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Goodwill is setting its sights on a formidable rival for a charity thrift store: Amazon.
The nonprofit’s New York-area organization has teamed up with Price.com to develop a browser add-on that alerts online shoppers at sites like Amazon.com Inc. and Walmart Inc.’s Jet.com when a product they’re looking to buy — say a mountain bike or a pair of shoes — is available on Goodwill’s website. Shoppers can then click a pop-up link to order the second-hand version shipped to them instead.
“We’re offering the same exact goods that you can find on Amazon, that you can find on Jet, and we’re offering them for a much lower price than those websites do,” said Joe Jarroush, vice president of retail operations for Goodwill in greater New York and Northern New Jersey. “I know when people think about Goodwill they maybe don’t think about these advancements in tech, but that’s where we’re headed.”
The launch of a Chrome browser extension may seem like an unusual move for a thrift-store operator known for its brick-and-mortar presence and low-cost shopping. But as new online thrift stores like Thredup and Poshmark grow and young consumers increasingly flock to used and upcycled apparel, it gives Goodwill a chance to reach today’s digital customers where they shop.
The popularity of second-hand clothing is on the rise and will be bigger than fast fashion within the decade, according to Thredup’s 2019 Resale Report. Millennials and Generation Z shoppers are turning to reused clothing at the quickest pace, the survey found. And Americans appear to be giving away more stuff than usual after the launch of the show “Tidying Up With Marie Kondo” on Netflix.
“It’s all adding up to this thrift buildup,” Jarroush said. “It’s very encouraging that the thrift market is growing substantially.”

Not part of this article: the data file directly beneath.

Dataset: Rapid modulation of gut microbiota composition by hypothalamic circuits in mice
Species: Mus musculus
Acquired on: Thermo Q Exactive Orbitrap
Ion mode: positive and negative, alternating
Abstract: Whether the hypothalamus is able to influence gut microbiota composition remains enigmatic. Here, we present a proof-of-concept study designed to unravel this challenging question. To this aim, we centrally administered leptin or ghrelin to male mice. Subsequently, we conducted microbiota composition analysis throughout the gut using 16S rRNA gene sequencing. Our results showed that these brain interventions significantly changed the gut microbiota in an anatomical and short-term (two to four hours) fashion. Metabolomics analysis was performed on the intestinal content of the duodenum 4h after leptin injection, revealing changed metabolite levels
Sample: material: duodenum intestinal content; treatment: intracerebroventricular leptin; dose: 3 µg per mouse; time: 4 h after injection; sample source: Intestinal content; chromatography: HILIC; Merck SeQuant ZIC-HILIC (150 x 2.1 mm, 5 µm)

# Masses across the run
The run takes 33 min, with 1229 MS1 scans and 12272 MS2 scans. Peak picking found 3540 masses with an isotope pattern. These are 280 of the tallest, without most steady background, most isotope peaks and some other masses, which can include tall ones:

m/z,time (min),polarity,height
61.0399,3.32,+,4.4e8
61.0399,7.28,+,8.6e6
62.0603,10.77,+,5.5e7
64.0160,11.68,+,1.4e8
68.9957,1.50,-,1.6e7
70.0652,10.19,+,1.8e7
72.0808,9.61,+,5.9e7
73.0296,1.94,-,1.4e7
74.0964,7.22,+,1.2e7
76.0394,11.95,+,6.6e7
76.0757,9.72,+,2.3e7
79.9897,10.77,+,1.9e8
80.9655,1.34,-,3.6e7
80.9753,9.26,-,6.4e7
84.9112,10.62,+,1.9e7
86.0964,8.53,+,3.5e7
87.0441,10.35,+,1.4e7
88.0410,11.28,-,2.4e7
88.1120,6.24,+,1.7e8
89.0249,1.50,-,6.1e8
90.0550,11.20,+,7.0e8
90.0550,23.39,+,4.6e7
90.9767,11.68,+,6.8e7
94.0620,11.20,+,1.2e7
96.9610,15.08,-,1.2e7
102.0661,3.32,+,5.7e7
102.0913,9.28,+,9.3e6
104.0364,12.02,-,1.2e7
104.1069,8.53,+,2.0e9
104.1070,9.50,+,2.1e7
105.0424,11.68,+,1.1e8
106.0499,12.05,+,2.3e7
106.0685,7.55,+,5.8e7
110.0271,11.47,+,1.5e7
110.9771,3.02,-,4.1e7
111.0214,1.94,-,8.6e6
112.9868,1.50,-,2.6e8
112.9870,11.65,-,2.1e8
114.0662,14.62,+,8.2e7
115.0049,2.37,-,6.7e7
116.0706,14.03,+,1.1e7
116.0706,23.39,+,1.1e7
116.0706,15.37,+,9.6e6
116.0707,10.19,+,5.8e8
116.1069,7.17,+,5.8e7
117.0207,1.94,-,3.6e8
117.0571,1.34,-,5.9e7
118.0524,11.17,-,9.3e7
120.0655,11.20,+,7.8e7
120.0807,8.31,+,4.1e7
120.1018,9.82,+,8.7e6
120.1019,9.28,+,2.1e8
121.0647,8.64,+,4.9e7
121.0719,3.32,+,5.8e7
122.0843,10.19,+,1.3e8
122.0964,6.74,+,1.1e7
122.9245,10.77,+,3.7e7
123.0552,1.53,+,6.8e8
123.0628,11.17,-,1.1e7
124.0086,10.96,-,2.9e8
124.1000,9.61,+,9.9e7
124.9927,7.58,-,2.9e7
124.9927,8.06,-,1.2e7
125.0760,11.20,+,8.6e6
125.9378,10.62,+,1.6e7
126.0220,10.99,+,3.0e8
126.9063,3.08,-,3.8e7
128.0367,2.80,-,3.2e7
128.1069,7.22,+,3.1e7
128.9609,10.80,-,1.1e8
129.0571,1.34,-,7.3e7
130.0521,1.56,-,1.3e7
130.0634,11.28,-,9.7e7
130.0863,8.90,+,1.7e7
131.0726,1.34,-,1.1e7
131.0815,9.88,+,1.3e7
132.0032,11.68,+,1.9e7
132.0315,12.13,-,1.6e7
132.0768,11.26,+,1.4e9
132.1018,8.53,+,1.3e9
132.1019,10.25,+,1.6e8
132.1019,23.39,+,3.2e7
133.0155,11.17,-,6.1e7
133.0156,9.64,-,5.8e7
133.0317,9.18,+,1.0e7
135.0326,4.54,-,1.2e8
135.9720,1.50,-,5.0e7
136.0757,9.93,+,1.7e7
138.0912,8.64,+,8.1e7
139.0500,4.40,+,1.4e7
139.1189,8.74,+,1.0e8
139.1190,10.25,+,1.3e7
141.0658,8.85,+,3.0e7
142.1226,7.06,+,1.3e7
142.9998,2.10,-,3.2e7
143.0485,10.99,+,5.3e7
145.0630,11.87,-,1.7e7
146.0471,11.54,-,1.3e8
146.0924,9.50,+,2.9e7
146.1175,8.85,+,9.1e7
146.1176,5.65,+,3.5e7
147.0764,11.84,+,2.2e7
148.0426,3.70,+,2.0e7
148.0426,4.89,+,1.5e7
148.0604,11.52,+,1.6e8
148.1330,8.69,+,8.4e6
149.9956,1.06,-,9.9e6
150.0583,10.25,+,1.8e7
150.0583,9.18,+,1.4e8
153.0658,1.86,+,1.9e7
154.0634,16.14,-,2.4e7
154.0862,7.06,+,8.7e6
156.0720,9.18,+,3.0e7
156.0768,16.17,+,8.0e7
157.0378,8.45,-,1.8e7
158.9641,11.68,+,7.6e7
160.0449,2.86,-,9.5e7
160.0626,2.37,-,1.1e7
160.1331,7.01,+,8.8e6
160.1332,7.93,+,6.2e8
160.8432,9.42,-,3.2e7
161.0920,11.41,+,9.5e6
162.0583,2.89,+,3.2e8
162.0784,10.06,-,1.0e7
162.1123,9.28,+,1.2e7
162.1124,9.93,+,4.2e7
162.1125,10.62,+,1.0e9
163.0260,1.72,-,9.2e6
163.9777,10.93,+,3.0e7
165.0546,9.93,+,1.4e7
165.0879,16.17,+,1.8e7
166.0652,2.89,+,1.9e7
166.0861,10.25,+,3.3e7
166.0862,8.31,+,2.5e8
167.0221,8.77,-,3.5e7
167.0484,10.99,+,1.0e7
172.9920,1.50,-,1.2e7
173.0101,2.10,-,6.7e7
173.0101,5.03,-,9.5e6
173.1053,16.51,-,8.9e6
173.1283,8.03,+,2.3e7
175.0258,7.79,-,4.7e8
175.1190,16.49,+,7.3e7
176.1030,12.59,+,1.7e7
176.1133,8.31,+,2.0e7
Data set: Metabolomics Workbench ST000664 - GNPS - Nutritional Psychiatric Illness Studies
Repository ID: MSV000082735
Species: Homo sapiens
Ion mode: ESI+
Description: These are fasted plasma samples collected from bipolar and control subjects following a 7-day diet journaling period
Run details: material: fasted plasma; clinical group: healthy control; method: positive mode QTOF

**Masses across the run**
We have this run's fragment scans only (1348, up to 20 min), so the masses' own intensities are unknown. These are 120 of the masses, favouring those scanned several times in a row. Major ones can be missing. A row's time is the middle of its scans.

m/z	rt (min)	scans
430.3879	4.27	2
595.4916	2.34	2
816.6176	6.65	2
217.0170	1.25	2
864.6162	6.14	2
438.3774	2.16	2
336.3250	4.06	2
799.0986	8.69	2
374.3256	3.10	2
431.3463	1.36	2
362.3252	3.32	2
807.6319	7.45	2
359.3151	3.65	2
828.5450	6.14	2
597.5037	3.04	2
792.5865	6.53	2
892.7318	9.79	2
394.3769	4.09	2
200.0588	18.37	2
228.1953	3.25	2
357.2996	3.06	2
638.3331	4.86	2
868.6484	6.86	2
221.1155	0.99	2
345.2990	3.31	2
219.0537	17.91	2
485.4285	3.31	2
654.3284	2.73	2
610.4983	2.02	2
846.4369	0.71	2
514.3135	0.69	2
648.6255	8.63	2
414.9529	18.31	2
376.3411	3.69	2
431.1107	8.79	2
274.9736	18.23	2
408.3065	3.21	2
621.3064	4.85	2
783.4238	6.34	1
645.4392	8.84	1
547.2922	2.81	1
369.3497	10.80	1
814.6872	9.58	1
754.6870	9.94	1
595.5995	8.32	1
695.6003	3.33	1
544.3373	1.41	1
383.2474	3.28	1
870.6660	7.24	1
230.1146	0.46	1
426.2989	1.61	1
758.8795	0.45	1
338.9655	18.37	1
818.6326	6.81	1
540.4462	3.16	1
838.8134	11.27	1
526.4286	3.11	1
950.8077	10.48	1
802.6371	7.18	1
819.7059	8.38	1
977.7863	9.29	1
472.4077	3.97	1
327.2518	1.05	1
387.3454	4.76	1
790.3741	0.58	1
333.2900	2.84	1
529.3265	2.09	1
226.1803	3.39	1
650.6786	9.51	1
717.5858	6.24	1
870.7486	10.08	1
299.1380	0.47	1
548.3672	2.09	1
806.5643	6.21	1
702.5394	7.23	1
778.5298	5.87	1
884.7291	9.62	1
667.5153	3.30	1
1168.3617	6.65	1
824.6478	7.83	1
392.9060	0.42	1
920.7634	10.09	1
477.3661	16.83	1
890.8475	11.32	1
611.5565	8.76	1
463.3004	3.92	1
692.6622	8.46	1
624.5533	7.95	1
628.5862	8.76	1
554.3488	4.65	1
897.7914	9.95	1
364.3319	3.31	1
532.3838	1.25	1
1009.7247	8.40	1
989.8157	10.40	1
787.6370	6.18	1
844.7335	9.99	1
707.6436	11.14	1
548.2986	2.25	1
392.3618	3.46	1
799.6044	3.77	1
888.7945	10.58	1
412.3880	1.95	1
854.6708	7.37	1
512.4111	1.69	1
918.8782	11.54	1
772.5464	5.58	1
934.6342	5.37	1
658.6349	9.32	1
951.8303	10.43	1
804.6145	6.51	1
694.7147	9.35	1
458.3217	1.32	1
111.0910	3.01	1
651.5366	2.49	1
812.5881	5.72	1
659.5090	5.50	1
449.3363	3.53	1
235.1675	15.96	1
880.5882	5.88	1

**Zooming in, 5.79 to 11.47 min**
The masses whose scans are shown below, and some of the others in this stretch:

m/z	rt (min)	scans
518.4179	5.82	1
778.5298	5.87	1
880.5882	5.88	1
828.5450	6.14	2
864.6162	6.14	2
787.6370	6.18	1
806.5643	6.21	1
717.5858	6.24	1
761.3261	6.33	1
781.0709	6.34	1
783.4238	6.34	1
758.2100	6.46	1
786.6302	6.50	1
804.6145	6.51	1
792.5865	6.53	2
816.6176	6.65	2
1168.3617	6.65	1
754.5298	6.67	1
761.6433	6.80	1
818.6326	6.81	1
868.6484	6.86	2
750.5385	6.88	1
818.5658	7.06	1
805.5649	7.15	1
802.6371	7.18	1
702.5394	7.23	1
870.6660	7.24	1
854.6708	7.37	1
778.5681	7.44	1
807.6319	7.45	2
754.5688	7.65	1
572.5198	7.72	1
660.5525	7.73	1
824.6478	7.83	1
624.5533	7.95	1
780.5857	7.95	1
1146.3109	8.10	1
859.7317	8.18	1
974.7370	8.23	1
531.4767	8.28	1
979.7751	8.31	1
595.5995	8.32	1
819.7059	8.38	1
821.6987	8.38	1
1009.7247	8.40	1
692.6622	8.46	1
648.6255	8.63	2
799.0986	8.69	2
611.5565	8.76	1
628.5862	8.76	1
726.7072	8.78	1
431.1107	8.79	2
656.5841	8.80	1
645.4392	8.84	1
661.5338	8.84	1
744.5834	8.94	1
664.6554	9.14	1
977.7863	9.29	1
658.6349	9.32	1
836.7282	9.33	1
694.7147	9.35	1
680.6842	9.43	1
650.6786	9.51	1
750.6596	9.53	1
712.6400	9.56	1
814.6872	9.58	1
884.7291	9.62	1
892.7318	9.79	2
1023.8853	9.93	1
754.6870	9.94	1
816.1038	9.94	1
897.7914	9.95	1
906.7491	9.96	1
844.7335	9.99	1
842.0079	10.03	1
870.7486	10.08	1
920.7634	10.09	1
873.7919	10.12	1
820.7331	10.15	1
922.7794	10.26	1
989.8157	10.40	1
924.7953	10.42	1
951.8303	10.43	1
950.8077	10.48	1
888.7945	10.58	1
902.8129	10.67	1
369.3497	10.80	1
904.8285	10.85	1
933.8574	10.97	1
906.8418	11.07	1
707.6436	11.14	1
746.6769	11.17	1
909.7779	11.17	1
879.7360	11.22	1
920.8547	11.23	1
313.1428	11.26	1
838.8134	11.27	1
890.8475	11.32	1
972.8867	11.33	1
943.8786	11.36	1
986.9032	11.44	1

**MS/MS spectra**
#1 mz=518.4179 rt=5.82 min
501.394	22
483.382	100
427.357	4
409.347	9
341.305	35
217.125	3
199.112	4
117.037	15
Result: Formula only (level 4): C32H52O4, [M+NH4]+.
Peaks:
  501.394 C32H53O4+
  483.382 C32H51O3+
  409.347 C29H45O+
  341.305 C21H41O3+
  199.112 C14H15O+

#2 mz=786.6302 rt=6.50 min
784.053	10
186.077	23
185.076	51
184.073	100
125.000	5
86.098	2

For now, the new browser add-on will only be able to search for similar products for sale at Goodwill Industries of Greater New York and Northern New Jersey, whose website currently attracts 6 million visitors a month, according to RJ Jain, chief executive officer of closely held startup Price.com.
Bloomberg’s attempts to get the add-on to flag similar used items was patchy, with only a small selection of products triggering the pop-up. A representative for Price.com said that’s because Goodwill’s New York and New Jersey site has very limited inventory.
Eventually, the tool could be rolled out to include more inventory from other parts of the U.S. Still, Goodwill NYNJ said it doesn’t see the online push cannibalizing its physical stores, where it trains and employs thousands of workers every year, including seniors, veterans and people with disabilities who might otherwise have a hard time finding a job.
“If we had an Oscar de la Renta runway piece and they sent that over to us, then that’s fine. Typically we leave that for the thrifter, the local shopper who’s going to their local Goodwill,” Jarroush said. “We don’t want to rob them of that.”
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